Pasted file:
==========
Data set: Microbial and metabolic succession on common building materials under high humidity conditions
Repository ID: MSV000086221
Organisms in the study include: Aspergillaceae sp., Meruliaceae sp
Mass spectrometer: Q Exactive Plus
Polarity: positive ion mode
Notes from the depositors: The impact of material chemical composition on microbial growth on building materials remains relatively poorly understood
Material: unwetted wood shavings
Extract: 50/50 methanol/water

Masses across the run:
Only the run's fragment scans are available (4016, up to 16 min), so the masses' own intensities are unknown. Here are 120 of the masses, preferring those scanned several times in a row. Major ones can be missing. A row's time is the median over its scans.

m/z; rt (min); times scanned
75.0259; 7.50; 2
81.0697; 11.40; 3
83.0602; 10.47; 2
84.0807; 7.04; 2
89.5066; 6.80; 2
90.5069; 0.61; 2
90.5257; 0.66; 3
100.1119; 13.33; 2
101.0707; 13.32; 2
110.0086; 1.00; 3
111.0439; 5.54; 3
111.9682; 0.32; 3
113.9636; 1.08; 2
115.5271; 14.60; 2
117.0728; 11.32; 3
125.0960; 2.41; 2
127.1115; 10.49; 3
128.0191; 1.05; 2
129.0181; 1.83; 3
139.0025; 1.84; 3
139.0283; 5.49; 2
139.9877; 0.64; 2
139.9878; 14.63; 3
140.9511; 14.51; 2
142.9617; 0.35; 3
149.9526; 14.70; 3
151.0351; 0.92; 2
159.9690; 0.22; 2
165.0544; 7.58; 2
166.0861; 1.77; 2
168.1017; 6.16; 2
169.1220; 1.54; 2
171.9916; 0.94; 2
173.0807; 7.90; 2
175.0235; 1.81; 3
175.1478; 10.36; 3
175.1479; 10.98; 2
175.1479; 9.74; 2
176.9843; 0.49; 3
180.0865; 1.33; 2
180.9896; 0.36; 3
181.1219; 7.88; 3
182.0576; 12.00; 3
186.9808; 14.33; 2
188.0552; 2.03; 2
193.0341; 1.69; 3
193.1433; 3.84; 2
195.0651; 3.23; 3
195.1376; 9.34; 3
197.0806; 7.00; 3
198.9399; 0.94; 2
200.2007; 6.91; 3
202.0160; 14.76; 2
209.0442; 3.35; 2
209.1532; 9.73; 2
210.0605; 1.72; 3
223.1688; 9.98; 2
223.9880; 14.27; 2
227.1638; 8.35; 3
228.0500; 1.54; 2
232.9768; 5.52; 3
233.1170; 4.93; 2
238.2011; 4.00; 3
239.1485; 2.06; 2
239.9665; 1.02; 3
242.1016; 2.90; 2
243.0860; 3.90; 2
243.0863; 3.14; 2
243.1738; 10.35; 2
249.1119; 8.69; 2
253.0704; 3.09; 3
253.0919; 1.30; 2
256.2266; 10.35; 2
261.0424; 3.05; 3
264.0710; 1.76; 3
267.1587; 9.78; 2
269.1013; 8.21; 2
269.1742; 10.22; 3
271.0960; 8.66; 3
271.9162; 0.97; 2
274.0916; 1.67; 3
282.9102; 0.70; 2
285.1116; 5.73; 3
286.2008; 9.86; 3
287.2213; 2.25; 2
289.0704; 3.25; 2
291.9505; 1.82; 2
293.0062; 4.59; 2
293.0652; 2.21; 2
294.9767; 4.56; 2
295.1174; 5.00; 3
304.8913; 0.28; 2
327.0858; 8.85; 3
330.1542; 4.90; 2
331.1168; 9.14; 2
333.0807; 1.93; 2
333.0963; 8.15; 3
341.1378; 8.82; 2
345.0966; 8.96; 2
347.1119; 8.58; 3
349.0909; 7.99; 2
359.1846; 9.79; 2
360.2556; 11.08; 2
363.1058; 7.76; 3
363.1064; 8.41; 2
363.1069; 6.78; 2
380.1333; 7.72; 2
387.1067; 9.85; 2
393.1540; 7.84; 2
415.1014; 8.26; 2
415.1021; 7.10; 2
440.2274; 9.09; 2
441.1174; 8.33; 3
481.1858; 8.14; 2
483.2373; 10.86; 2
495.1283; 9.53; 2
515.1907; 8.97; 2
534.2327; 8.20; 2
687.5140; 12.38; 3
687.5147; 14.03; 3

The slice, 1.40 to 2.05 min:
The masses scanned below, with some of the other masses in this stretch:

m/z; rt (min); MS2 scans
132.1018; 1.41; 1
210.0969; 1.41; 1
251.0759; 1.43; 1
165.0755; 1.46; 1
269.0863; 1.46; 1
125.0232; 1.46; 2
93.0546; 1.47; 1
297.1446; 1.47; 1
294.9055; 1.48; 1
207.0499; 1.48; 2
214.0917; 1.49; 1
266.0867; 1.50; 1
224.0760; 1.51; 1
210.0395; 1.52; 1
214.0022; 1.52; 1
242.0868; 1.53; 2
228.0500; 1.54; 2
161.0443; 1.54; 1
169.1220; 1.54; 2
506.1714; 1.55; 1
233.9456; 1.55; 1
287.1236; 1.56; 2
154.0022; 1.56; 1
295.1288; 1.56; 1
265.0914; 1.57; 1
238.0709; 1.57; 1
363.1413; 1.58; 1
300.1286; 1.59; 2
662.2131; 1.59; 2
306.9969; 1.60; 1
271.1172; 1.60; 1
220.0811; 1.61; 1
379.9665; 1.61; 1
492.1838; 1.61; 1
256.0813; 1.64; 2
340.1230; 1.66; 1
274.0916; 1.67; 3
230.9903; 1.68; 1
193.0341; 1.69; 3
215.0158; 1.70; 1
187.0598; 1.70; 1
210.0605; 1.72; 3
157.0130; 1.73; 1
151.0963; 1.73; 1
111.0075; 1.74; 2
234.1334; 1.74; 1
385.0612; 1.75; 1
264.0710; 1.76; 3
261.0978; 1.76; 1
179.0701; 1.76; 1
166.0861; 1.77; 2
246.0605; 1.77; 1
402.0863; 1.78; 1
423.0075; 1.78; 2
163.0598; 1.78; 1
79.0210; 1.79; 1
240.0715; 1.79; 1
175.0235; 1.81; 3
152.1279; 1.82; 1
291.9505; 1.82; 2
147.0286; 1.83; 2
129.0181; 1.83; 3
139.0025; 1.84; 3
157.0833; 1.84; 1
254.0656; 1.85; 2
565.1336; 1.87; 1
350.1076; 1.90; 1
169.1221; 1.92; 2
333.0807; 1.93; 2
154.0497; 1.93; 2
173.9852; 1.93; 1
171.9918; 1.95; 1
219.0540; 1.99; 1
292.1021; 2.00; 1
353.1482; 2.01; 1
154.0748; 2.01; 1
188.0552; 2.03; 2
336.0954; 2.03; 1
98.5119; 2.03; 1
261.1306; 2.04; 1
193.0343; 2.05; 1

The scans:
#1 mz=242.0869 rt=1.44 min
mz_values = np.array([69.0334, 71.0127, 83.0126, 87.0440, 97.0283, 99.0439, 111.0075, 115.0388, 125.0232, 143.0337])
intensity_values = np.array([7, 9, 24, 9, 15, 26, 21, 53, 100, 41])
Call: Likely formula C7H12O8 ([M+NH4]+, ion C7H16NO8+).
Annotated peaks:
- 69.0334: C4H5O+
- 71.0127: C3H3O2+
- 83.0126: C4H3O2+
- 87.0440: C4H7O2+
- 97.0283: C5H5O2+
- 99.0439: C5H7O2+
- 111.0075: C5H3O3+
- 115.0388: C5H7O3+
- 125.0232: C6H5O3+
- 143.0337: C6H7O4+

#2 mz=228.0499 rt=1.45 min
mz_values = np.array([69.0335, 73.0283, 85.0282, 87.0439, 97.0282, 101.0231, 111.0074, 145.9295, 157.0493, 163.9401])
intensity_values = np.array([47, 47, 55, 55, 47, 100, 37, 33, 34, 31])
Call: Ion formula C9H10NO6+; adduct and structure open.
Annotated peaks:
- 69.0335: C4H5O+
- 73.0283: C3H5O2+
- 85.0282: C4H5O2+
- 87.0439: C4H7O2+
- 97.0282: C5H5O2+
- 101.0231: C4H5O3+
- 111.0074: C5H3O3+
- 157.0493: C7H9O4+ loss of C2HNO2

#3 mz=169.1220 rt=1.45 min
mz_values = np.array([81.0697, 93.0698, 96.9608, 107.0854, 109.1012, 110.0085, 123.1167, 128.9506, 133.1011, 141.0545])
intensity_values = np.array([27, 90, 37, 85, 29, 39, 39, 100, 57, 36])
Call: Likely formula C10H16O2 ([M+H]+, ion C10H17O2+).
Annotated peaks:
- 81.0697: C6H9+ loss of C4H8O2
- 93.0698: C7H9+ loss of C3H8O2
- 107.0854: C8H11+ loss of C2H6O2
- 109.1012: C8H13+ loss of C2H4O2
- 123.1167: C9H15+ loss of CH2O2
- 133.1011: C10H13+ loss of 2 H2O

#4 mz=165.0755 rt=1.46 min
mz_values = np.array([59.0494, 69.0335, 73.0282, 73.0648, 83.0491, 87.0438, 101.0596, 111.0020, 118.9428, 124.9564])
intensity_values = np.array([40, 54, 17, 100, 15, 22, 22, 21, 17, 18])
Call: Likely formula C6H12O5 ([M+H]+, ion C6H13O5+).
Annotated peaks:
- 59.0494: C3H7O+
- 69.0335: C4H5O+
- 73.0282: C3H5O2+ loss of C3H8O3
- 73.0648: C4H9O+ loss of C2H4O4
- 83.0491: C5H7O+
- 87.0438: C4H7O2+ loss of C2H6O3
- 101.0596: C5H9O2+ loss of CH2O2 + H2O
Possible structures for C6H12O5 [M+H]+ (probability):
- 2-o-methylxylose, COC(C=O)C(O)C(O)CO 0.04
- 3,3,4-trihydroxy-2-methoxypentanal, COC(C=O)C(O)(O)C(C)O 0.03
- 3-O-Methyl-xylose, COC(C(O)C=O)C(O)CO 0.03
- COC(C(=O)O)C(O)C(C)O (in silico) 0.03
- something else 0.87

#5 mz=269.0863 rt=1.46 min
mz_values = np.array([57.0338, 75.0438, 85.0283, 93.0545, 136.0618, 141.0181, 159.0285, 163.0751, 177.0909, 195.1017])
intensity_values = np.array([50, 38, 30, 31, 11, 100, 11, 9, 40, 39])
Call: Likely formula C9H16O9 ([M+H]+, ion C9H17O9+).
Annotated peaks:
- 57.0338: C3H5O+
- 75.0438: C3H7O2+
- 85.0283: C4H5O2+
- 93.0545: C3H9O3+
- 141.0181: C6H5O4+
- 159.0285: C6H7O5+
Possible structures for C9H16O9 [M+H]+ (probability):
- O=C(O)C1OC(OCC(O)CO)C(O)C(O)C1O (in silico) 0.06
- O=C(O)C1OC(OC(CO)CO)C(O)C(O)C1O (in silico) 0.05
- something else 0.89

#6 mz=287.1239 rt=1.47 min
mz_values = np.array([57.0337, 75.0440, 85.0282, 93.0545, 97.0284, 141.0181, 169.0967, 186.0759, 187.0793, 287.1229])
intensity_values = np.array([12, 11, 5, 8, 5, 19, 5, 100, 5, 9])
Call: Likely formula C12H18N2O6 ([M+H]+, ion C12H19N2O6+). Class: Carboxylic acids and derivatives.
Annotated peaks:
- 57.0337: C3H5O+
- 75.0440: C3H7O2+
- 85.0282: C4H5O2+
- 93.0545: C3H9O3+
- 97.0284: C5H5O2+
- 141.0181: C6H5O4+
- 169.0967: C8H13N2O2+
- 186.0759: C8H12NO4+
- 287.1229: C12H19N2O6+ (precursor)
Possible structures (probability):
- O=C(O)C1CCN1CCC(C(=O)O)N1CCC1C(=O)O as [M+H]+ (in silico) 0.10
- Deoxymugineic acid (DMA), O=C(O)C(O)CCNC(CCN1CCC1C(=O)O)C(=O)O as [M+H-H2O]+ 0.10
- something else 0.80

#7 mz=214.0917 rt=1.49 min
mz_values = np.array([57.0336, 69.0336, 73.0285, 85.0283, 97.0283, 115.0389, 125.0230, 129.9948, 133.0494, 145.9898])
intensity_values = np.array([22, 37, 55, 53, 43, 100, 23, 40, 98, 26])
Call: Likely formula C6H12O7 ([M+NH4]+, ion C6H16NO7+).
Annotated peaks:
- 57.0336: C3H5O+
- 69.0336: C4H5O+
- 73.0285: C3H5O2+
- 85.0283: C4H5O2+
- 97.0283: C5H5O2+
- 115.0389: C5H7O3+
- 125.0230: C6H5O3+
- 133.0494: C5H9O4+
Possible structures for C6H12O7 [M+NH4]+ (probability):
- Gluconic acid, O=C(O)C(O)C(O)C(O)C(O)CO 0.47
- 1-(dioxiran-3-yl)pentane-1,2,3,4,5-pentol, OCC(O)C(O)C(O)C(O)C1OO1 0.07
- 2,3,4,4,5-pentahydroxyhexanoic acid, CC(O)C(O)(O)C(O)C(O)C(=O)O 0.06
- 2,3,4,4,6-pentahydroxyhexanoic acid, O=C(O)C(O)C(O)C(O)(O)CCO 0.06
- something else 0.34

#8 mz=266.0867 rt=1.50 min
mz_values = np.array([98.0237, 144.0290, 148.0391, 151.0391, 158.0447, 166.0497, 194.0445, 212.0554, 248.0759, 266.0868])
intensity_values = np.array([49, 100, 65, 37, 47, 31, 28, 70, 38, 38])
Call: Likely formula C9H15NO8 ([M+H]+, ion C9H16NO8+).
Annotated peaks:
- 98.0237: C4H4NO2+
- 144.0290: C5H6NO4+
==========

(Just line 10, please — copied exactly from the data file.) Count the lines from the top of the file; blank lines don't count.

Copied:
Only the run's fragment scans are available (4016, up to 16 min), so the masses' own intensities are unknown. Here are 120 of the masses, preferring those scanned several times in a row. Major ones can be missing. A row's time is the median over its scans.